No, this is not the Onion, it’s not April Fools, and I’m not making this up. All of this comes straight from Verizon, or more specifically, a case study from 2012 outlined by its security team.

See also – Verizon investigator: How one US developer could have gotten away with outsourcing his job to China

The story goes a little something like this. A developer at a US-based critical infrastructure company, referred to as “Bob,” was caught last year outsourcing his work to China, paying someone else less than one fifth of his six-figure salary to do his job. As a result, Bob had a lot of time on his hands; in fact, during the investigation, his browsing history revealed this was his typical work day:

  • 9:00 a.m. – Arrive and surf Reddit for a couple of hours. Watch cat videos.
  • 11:30 a.m. – Take lunch.
  • 1:00 p.m. – Ebay time.
  • 2:00 – ish p.m Facebook updates – LinkedIn.
  • 4:30 p.m. – End of day update e-mail to management.
  • 5:00 p.m. – Go home.

Again, I want to emphasize that I haven’t invented this schedule for the sake of making this story more interesting or to have a snazzy headline. This comes straight from Verizon; take that as you will.

Apparently Bob had the same scam going across multiple companies in the area (this part is a little unclear given that he clearly couldn’t physically go into work for all of them), earning “several hundred thousand dollars a year,” and only paying the Chinese consulting firm “about fifty grand annually.” At the unnamed company, he apparently received excellent performance reviews for the last several years in a row, even being hailed the best developer in the building: his code was clean, well-written, and submitted in a timely fashion.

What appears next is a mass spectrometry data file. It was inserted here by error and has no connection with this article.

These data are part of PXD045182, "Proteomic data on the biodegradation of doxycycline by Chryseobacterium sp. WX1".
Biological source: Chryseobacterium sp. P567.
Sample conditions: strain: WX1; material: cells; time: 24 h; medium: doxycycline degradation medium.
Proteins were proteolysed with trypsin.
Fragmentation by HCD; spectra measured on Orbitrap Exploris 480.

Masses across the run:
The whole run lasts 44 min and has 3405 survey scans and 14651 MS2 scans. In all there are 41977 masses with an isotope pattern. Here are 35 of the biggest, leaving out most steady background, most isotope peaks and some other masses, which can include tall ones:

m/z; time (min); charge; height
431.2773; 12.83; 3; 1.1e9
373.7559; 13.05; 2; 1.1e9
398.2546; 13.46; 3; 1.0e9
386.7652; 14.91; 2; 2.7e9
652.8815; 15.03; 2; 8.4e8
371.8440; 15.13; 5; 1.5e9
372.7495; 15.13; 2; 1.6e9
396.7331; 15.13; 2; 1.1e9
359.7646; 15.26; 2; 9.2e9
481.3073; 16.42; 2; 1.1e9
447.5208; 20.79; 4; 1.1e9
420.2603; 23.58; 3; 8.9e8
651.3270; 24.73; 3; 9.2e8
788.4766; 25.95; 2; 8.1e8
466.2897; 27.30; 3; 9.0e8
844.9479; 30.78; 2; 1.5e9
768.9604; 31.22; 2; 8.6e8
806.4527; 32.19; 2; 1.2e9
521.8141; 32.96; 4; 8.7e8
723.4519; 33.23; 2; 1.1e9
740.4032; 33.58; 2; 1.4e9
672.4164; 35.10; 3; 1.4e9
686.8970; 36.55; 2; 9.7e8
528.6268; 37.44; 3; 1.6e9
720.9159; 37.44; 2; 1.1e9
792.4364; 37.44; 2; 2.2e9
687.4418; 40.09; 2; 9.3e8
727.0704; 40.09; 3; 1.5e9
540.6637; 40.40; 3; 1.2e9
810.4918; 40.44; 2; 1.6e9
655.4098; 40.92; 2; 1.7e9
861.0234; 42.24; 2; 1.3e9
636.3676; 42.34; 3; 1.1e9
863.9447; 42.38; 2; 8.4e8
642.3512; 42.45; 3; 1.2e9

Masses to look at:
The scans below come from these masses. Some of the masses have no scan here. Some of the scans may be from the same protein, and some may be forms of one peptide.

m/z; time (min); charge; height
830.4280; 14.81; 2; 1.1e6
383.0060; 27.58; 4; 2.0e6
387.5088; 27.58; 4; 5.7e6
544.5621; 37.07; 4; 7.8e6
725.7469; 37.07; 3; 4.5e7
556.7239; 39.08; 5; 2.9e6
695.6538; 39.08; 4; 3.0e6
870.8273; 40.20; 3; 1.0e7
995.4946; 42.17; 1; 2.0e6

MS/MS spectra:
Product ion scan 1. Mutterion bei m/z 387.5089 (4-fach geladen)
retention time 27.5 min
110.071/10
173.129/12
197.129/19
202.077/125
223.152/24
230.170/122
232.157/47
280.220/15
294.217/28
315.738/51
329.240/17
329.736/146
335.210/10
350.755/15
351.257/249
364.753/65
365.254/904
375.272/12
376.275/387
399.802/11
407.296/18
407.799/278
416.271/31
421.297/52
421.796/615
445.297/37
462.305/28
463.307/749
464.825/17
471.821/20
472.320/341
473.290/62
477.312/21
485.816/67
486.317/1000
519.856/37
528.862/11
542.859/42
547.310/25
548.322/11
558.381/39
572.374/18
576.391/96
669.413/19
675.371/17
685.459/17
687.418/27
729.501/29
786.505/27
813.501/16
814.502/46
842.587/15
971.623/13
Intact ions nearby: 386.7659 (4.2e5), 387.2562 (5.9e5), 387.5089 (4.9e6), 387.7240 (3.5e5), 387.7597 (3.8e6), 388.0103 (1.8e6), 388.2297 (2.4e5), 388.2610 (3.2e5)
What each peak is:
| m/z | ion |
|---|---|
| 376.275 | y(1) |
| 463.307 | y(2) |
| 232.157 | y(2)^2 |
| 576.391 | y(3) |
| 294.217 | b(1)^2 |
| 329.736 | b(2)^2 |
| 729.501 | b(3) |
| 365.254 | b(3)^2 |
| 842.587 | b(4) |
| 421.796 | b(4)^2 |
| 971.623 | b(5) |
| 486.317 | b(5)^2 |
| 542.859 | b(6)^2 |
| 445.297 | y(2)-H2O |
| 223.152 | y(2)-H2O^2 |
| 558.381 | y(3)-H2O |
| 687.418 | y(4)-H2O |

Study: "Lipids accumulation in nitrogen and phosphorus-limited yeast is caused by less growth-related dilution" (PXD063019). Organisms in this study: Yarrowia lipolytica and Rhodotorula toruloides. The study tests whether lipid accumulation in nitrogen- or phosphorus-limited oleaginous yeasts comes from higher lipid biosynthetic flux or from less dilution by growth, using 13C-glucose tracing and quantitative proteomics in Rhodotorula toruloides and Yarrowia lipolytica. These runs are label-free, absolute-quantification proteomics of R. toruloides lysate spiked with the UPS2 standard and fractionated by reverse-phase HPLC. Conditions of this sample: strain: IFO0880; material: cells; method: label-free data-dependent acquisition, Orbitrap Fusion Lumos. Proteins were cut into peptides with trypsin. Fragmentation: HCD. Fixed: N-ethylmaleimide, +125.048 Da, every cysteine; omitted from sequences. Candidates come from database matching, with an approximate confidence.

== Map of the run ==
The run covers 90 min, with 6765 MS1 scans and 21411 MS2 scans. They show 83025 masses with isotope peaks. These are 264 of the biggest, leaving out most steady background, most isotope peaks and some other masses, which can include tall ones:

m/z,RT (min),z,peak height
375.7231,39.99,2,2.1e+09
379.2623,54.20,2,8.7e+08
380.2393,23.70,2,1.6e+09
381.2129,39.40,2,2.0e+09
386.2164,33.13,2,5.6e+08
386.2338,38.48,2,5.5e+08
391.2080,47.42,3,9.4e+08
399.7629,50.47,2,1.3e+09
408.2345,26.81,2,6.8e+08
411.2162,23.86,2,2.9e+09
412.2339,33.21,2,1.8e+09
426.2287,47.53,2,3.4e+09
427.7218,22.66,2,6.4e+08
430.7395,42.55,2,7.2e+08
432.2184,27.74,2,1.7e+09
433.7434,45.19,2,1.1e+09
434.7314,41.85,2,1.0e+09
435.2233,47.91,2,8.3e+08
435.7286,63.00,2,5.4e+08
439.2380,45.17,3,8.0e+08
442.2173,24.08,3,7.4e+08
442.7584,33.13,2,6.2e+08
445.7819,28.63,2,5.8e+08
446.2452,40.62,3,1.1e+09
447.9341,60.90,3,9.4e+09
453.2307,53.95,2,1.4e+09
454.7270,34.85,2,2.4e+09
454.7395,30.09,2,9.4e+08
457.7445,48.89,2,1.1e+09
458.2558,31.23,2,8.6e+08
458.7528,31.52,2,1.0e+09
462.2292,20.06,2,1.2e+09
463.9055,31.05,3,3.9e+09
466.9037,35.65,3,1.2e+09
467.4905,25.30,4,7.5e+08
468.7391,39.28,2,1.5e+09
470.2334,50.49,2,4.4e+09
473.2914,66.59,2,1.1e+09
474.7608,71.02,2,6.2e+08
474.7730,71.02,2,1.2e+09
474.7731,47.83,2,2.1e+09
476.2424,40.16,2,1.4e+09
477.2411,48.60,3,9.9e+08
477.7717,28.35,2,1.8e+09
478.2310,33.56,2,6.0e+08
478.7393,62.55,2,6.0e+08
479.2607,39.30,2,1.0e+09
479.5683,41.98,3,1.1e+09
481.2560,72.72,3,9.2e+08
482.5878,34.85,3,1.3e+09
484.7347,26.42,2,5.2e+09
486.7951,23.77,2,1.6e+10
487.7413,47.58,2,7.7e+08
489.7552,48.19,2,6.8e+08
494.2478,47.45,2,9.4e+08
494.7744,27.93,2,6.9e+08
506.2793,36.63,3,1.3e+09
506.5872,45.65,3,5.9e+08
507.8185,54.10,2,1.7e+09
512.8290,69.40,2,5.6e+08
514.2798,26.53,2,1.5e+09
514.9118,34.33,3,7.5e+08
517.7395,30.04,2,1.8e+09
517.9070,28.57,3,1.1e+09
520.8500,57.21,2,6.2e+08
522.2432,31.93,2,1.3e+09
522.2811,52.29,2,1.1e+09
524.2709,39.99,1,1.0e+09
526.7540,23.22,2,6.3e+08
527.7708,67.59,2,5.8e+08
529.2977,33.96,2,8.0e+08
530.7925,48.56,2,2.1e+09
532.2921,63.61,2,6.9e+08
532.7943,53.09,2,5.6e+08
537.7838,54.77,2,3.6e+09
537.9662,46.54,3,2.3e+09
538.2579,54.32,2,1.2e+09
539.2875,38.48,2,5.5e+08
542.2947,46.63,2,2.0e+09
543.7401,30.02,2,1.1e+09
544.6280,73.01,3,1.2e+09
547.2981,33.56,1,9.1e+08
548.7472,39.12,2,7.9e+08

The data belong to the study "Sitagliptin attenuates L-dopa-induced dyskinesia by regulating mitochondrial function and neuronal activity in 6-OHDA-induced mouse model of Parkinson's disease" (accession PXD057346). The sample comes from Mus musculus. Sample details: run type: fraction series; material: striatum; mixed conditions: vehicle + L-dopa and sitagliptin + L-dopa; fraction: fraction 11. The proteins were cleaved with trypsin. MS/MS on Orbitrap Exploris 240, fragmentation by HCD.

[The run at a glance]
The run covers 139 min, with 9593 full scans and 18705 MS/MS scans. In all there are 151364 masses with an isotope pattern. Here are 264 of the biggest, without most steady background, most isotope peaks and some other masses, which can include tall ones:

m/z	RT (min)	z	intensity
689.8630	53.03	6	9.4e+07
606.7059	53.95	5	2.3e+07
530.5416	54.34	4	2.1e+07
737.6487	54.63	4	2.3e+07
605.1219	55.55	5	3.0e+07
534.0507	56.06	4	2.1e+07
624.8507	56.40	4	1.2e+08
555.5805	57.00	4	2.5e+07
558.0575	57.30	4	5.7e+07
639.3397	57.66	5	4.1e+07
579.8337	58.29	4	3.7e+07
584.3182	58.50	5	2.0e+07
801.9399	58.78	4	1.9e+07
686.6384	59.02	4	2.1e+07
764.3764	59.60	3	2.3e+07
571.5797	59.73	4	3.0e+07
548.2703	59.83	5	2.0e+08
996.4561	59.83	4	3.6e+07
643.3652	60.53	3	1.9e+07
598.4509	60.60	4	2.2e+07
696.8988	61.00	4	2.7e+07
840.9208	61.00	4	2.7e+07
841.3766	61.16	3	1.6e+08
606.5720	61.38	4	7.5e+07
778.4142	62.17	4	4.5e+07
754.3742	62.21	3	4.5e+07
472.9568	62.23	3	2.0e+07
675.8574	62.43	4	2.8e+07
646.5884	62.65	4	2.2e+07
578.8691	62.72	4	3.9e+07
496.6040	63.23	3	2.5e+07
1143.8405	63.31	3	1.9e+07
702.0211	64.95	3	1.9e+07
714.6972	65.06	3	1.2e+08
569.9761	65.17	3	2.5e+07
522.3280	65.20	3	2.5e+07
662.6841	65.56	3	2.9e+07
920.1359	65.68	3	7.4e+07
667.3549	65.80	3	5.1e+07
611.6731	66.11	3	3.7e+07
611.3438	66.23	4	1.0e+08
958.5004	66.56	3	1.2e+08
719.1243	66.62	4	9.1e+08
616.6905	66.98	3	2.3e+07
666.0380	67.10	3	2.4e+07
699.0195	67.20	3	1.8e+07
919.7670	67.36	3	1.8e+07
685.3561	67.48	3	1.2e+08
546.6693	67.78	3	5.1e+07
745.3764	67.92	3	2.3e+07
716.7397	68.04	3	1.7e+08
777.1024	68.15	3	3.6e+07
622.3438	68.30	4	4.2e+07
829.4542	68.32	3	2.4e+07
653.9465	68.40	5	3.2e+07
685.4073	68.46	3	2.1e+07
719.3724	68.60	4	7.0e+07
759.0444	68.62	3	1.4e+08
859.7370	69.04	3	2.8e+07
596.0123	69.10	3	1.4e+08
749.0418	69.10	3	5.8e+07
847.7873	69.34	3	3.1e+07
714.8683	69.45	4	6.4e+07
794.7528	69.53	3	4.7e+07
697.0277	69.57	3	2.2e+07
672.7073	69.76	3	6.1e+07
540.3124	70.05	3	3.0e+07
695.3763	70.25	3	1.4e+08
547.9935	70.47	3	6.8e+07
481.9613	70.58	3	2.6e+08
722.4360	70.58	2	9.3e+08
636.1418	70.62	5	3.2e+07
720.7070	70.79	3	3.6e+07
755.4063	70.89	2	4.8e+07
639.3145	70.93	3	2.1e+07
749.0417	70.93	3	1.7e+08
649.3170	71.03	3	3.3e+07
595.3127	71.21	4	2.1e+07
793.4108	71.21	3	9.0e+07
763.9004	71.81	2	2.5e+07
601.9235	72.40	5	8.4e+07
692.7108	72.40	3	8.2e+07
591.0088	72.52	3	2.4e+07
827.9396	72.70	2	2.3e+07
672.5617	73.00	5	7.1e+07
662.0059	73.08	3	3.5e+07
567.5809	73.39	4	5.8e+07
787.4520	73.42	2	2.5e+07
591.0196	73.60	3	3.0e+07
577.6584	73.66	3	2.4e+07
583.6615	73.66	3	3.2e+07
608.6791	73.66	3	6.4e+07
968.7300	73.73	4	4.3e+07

Folks, you can’t make this stuff up. Here are the rest of the crazy details, which Verizon says it released because although this wasn’t a large-scale data breach that made headlines, the case had a unique attack vector.

Apparently the scheme was discovered accidentally. Verizon received a request from the US company asking for help in understanding anomalous activity it was witnessing in its VPN logs: an open and active connection from Shenyang, China.

This was alarming because the company had implemented two-factor authentication for these VPN connections, the second factor being a rotating token RSA key fob. Yet somehow, although the developer whose credentials were being used was sitting at his desk staring into his monitor, the logs showed he was logged in from China.

This unnamed company initially suspected some kind of unknown (0-day) malware that was able to initiate VPN connections from Bob’s desktop workstation via external proxy, route that VPN traffic to China, and then back. When Verizon investigated, it eventually noticed that the VPN connection from Shenyang was at least six months old, which is how far back the VPN logs went, and it occurred almost daily and occasionally spanned the entire workday.

Unable to explain how an intruder could have possibly been accessing the company’s internal system on such a frequent basis, Verizon decided to look more closely at Bob, since it was his credentials that were being used. Here’s how his the case study described him:

Employee profile –mid-40′s software developer versed in C, C++, perl, java, Ruby, php, python, etc. Relatively long tenure with the company, family man, inoffensive and quiet. Someone you wouldn’t look at twice in an elevator.

All it took was a look a forensic image of Bob’s desktop workstation to discover hundreds of PDF invoices from a Chinese consulting firm in Shenyang. How did he get around the security requirements? He physically FedExed his RSA token to China.

See also – Verizon investigator: How one US developer could have gotten away with outsourcing his job to China

Image credit: Andreas Krappweis